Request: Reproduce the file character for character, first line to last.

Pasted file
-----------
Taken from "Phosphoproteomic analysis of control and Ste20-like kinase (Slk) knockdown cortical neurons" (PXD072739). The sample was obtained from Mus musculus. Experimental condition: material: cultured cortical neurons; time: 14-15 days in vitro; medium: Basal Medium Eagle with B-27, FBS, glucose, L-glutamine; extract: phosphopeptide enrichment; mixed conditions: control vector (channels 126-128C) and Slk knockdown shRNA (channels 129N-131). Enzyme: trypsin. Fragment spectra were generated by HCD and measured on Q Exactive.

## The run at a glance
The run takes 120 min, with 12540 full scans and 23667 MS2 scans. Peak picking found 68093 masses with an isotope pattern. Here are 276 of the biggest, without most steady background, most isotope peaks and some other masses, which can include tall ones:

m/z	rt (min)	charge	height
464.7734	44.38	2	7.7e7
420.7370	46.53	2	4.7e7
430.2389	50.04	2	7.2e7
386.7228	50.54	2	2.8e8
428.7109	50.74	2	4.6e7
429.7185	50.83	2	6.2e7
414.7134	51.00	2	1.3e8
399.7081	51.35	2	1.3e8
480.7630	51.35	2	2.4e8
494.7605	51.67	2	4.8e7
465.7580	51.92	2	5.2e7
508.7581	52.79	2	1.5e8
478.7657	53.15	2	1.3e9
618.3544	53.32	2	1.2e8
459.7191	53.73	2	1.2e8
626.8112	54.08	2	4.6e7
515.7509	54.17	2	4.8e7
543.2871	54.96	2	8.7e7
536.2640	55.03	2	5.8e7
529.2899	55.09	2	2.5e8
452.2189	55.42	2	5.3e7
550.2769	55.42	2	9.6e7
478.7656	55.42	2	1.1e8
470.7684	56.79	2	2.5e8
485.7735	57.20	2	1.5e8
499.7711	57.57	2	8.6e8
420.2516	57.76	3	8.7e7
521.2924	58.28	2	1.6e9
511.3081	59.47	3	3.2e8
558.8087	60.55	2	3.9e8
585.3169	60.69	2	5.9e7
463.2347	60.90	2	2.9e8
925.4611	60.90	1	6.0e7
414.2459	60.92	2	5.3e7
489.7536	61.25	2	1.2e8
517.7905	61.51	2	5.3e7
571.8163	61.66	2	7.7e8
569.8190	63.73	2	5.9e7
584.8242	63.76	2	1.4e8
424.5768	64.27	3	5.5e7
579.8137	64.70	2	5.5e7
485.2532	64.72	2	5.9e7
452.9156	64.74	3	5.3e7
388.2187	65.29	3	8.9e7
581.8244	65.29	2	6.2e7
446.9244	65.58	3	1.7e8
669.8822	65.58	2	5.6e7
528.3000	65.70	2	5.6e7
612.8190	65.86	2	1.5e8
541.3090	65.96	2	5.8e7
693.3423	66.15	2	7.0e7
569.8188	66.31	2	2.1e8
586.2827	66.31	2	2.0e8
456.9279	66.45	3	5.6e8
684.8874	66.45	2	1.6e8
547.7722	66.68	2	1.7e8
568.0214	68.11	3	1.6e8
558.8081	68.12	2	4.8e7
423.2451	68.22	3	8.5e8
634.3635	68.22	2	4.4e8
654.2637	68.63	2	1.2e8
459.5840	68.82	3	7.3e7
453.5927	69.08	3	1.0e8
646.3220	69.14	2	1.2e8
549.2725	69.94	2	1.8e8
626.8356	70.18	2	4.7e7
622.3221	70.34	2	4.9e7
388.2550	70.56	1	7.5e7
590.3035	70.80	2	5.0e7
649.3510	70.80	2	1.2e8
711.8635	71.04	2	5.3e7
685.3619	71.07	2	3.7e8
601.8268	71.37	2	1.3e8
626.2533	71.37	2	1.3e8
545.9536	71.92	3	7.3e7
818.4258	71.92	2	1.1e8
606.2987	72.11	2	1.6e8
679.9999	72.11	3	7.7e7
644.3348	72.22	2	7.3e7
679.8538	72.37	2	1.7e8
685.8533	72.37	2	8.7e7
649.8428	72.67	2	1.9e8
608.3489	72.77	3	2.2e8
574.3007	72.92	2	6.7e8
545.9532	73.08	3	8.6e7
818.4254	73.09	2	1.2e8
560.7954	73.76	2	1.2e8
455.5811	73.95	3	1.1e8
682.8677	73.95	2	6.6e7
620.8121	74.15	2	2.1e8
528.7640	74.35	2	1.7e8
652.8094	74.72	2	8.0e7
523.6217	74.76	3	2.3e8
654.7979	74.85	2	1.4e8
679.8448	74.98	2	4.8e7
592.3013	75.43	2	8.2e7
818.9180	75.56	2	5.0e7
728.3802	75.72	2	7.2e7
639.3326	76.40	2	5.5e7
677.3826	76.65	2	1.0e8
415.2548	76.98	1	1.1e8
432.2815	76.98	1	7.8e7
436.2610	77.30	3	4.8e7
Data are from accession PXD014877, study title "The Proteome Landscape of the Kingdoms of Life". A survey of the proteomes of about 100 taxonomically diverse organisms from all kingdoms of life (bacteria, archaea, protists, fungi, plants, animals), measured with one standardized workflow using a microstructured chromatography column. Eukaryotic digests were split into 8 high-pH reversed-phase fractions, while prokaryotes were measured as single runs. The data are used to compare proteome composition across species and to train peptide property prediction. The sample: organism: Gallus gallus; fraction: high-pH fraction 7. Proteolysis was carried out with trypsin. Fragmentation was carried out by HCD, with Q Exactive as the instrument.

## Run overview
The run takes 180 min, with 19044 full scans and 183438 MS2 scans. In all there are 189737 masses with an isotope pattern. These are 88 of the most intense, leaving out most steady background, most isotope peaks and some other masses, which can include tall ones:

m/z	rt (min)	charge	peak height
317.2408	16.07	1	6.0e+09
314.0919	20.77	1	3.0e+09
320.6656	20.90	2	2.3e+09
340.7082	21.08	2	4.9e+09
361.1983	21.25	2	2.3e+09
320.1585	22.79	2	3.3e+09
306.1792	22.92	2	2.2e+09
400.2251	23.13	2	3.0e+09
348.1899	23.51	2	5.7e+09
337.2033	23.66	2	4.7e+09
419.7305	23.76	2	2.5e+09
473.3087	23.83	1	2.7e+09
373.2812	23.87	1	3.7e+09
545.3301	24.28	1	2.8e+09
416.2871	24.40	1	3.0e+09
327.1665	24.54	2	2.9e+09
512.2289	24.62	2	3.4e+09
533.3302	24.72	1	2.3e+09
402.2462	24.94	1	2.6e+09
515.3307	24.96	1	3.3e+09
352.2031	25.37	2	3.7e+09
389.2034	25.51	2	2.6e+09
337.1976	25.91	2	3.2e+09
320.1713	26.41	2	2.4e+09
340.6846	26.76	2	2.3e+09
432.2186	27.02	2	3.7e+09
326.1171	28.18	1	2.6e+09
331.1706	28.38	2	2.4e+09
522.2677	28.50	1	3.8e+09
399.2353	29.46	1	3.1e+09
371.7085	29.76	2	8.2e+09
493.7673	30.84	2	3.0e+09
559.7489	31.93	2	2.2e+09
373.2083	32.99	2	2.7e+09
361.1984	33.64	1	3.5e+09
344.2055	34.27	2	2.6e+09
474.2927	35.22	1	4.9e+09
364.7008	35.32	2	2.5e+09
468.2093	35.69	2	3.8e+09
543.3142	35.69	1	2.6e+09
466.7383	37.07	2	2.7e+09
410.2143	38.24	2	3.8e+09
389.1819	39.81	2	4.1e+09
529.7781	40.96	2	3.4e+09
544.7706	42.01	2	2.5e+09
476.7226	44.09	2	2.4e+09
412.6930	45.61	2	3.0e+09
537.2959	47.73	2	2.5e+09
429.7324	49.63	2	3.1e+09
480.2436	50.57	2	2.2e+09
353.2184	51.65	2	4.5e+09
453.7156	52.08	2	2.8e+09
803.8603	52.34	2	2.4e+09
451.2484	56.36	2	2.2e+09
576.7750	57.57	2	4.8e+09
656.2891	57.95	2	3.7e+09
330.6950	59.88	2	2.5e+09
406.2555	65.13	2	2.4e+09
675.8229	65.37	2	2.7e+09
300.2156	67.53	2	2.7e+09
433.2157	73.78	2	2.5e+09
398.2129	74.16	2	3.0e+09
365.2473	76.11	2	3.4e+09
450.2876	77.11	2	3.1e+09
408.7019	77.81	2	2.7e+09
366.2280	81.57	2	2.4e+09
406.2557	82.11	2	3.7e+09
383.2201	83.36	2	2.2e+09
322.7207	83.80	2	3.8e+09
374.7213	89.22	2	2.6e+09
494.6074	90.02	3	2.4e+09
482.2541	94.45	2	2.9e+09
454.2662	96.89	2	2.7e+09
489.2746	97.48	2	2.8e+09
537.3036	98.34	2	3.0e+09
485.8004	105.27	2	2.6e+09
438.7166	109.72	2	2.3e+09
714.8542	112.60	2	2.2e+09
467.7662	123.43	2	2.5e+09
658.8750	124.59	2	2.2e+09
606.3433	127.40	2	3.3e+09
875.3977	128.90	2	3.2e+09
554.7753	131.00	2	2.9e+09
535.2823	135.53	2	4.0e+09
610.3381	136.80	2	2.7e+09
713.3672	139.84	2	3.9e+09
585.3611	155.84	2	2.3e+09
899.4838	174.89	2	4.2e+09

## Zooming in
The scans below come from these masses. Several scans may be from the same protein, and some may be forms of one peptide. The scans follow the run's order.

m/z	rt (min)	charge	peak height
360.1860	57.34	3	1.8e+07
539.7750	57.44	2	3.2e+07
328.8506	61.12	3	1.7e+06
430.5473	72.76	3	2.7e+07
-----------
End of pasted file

Taken from "Phosphoproteomic analysis of control and Ste20-like kinase (Slk) knockdown cortical neurons" (PXD072739). The sample was obtained from Mus musculus. Experimental condition: material: cultured cortical neurons; time: 14-15 days in vitro; medium: Basal Medium Eagle with B-27, FBS, glucose, L-glutamine; extract: phosphopeptide enrichment; mixed conditions: control vector (channels 126-128C) and Slk knockdown shRNA (channels 129N-131). Enzyme: trypsin. Fragment spectra were generated by HCD and measured on Q Exactive.

## The run at a glance
The run takes 120 min, with 12540 full scans and 23667 MS2 scans. Peak picking found 68093 masses with an isotope pattern. Here are 276 of the biggest, without most steady background, most isotope peaks and some other masses, which can include tall ones:

m/z	rt (min)	charge	height
464.7734	44.38	2	7.7e7
420.7370	46.53	2	4.7e7
430.2389	50.04	2	7.2e7
386.7228	50.54	2	2.8e8
428.7109	50.74	2	4.6e7
429.7185	50.83	2	6.2e7
414.7134	51.00	2	1.3e8
399.7081	51.35	2	1.3e8
480.7630	51.35	2	2.4e8
494.7605	51.67	2	4.8e7
465.7580	51.92	2	5.2e7
508.7581	52.79	2	1.5e8
478.7657	53.15	2	1.3e9
618.3544	53.32	2	1.2e8
459.7191	53.73	2	1.2e8
626.8112	54.08	2	4.6e7
515.7509	54.17	2	4.8e7
543.2871	54.96	2	8.7e7
536.2640	55.03	2	5.8e7
529.2899	55.09	2	2.5e8
452.2189	55.42	2	5.3e7
550.2769	55.42	2	9.6e7
478.7656	55.42	2	1.1e8
470.7684	56.79	2	2.5e8
485.7735	57.20	2	1.5e8
499.7711	57.57	2	8.6e8
420.2516	57.76	3	8.7e7
521.2924	58.28	2	1.6e9
511.3081	59.47	3	3.2e8
558.8087	60.55	2	3.9e8
585.3169	60.69	2	5.9e7
463.2347	60.90	2	2.9e8
925.4611	60.90	1	6.0e7
414.2459	60.92	2	5.3e7
489.7536	61.25	2	1.2e8
517.7905	61.51	2	5.3e7
571.8163	61.66	2	7.7e8
569.8190	63.73	2	5.9e7
584.8242	63.76	2	1.4e8
424.5768	64.27	3	5.5e7
579.8137	64.70	2	5.5e7
485.2532	64.72	2	5.9e7
452.9156	64.74	3	5.3e7
388.2187	65.29	3	8.9e7
581.8244	65.29	2	6.2e7
446.9244	65.58	3	1.7e8
669.8822	65.58	2	5.6e7
528.3000	65.70	2	5.6e7
612.8190	65.86	2	1.5e8
541.3090	65.96	2	5.8e7
693.3423	66.15	2	7.0e7
569.8188	66.31	2	2.1e8
586.2827	66.31	2	2.0e8
456.9279	66.45	3	5.6e8
684.8874	66.45	2	1.6e8
547.7722	66.68	2	1.7e8
568.0214	68.11	3	1.6e8
558.8081	68.12	2	4.8e7
423.2451	68.22	3	8.5e8
634.3635	68.22	2	4.4e8
654.2637	68.63	2	1.2e8
459.5840	68.82	3	7.3e7
453.5927	69.08	3	1.0e8
646.3220	69.14	2	1.2e8
549.2725	69.94	2	1.8e8
626.8356	70.18	2	4.7e7
622.3221	70.34	2	4.9e7
388.2550	70.56	1	7.5e7
590.3035	70.80	2	5.0e7
649.3510	70.80	2	1.2e8
711.8635	71.04	2	5.3e7
685.3619	71.07	2	3.7e8
601.8268	71.37	2	1.3e8
626.2533	71.37	2	1.3e8
545.9536	71.92	3	7.3e7
818.4258	71.92	2	1.1e8
606.2987	72.11	2	1.6e8
679.9999	72.11	3	7.7e7
644.3348	72.22	2	7.3e7
679.8538	72.37	2	1.7e8
685.8533	72.37	2	8.7e7
649.8428	72.67	2	1.9e8
608.3489	72.77	3	2.2e8
574.3007	72.92	2	6.7e8
545.9532	73.08	3	8.6e7
818.4254	73.09	2	1.2e8
560.7954	73.76	2	1.2e8
455.5811	73.95	3	1.1e8
682.8677	73.95	2	6.6e7
620.8121	74.15	2	2.1e8
528.7640	74.35	2	1.7e8
652.8094	74.72	2	8.0e7
523.6217	74.76	3	2.3e8
654.7979	74.85	2	1.4e8
679.8448	74.98	2	4.8e7
592.3013	75.43	2	8.2e7
818.9180	75.56	2	5.0e7
728.3802	75.72	2	7.2e7
639.3326	76.40	2	5.5e7
677.3826	76.65	2	1.0e8
415.2548	76.98	1	1.1e8
432.2815	76.98	1	7.8e7
436.2610	77.30	3	4.8e7
Data are from accession PXD014877, study title "The Proteome Landscape of the Kingdoms of Life". A survey of the proteomes of about 100 taxonomically diverse organisms from all kingdoms of life (bacteria, archaea, protists, fungi, plants, animals), measured with one standardized workflow using a microstructured chromatography column. Eukaryotic digests were split into 8 high-pH reversed-phase fractions, while prokaryotes were measured as single runs. The data are used to compare proteome composition across species and to train peptide property prediction. The sample: organism: Gallus gallus; fraction: high-pH fraction 7. Proteolysis was carried out with trypsin. Fragmentation was carried out by HCD, with Q Exactive as the instrument.

## Run overview
The run takes 180 min, with 19044 full scans and 183438 MS2 scans. In all there are 189737 masses with an isotope pattern. These are 88 of the most intense, leaving out most steady background, most isotope peaks and some other masses, which can include tall ones:

m/z	rt (min)	charge	peak height
317.2408	16.07	1	6.0e+09
314.0919	20.77	1	3.0e+09
320.6656	20.90	2	2.3e+09
340.7082	21.08	2	4.9e+09
361.1983	21.25	2	2.3e+09
320.1585	22.79	2	3.3e+09
306.1792	22.92	2	2.2e+09
400.2251	23.13	2	3.0e+09
348.1899	23.51	2	5.7e+09
337.2033	23.66	2	4.7e+09
419.7305	23.76	2	2.5e+09
473.3087	23.83	1	2.7e+09
373.2812	23.87	1	3.7e+09
545.3301	24.28	1	2.8e+09
416.2871	24.40	1	3.0e+09
327.1665	24.54	2	2.9e+09
512.2289	24.62	2	3.4e+09
533.3302	24.72	1	2.3e+09
402.2462	24.94	1	2.6e+09
515.3307	24.96	1	3.3e+09
352.2031	25.37	2	3.7e+09
389.2034	25.51	2	2.6e+09
337.1976	25.91	2	3.2e+09
320.1713	26.41	2	2.4e+09
340.6846	26.76	2	2.3e+09
432.2186	27.02	2	3.7e+09
326.1171	28.18	1	2.6e+09
331.1706	28.38	2	2.4e+09
522.2677	28.50	1	3.8e+09
399.2353	29.46	1	3.1e+09
371.7085	29.76	2	8.2e+09
493.7673	30.84	2	3.0e+09
559.7489	31.93	2	2.2e+09
373.2083	32.99	2	2.7e+09
361.1984	33.64	1	3.5e+09
344.2055	34.27	2	2.6e+09
474.2927	35.22	1	4.9e+09
364.7008	35.32	2	2.5e+09
468.2093	35.69	2	3.8e+09
543.3142	35.69	1	2.6e+09
466.7383	37.07	2	2.7e+09
410.2143	38.24	2	3.8e+09
389.1819	39.81	2	4.1e+09
529.7781	40.96	2	3.4e+09
544.7706	42.01	2	2.5e+09
476.7226	44.09	2	2.4e+09
412.6930	45.61	2	3.0e+09
537.2959	47.73	2	2.5e+09
429.7324	49.63	2	3.1e+09
480.2436	50.57	2	2.2e+09
353.2184	51.65	2	4.5e+09
453.7156	52.08	2	2.8e+09
803.8603	52.34	2	2.4e+09
451.2484	56.36	2	2.2e+09
576.7750	57.57	2	4.8e+09
656.2891	57.95	2	3.7e+09
330.6950	59.88	2	2.5e+09
406.2555	65.13	2	2.4e+09
675.8229	65.37	2	2.7e+09
300.2156	67.53	2	2.7e+09
433.2157	73.78	2	2.5e+09
398.2129	74.16	2	3.0e+09
365.2473	76.11	2	3.4e+09
450.2876	77.11	2	3.1e+09
408.7019	77.81	2	2.7e+09
366.2280	81.57	2	2.4e+09
406.2557	82.11	2	3.7e+09
383.2201	83.36	2	2.2e+09
322.7207	83.80	2	3.8e+09
374.7213	89.22	2	2.6e+09
494.6074	90.02	3	2.4e+09
482.2541	94.45	2	2.9e+09
454.2662	96.89	2	2.7e+09
489.2746	97.48	2	2.8e+09
537.3036	98.34	2	3.0e+09
485.8004	105.27	2	2.6e+09
438.7166	109.72	2	2.3e+09
714.8542	112.60	2	2.2e+09
467.7662	123.43	2	2.5e+09
658.8750	124.59	2	2.2e+09
606.3433	127.40	2	3.3e+09
875.3977	128.90	2	3.2e+09
554.7753	131.00	2	2.9e+09
535.2823	135.53	2	4.0e+09
610.3381	136.80	2	2.7e+09
713.3672	139.84	2	3.9e+09
585.3611	155.84	2	2.3e+09
899.4838	174.89	2	4.2e+09

## Zooming in
The scans below come from these masses. Several scans may be from the same protein, and some may be forms of one peptide. The scans follow the run's order.

m/z	rt (min)	charge	peak height
360.1860	57.34	3	1.8e+07
539.7750	57.44	2	3.2e+07
328.8506	61.12	3	1.7e+06
430.5473	72.76	3	2.7e+07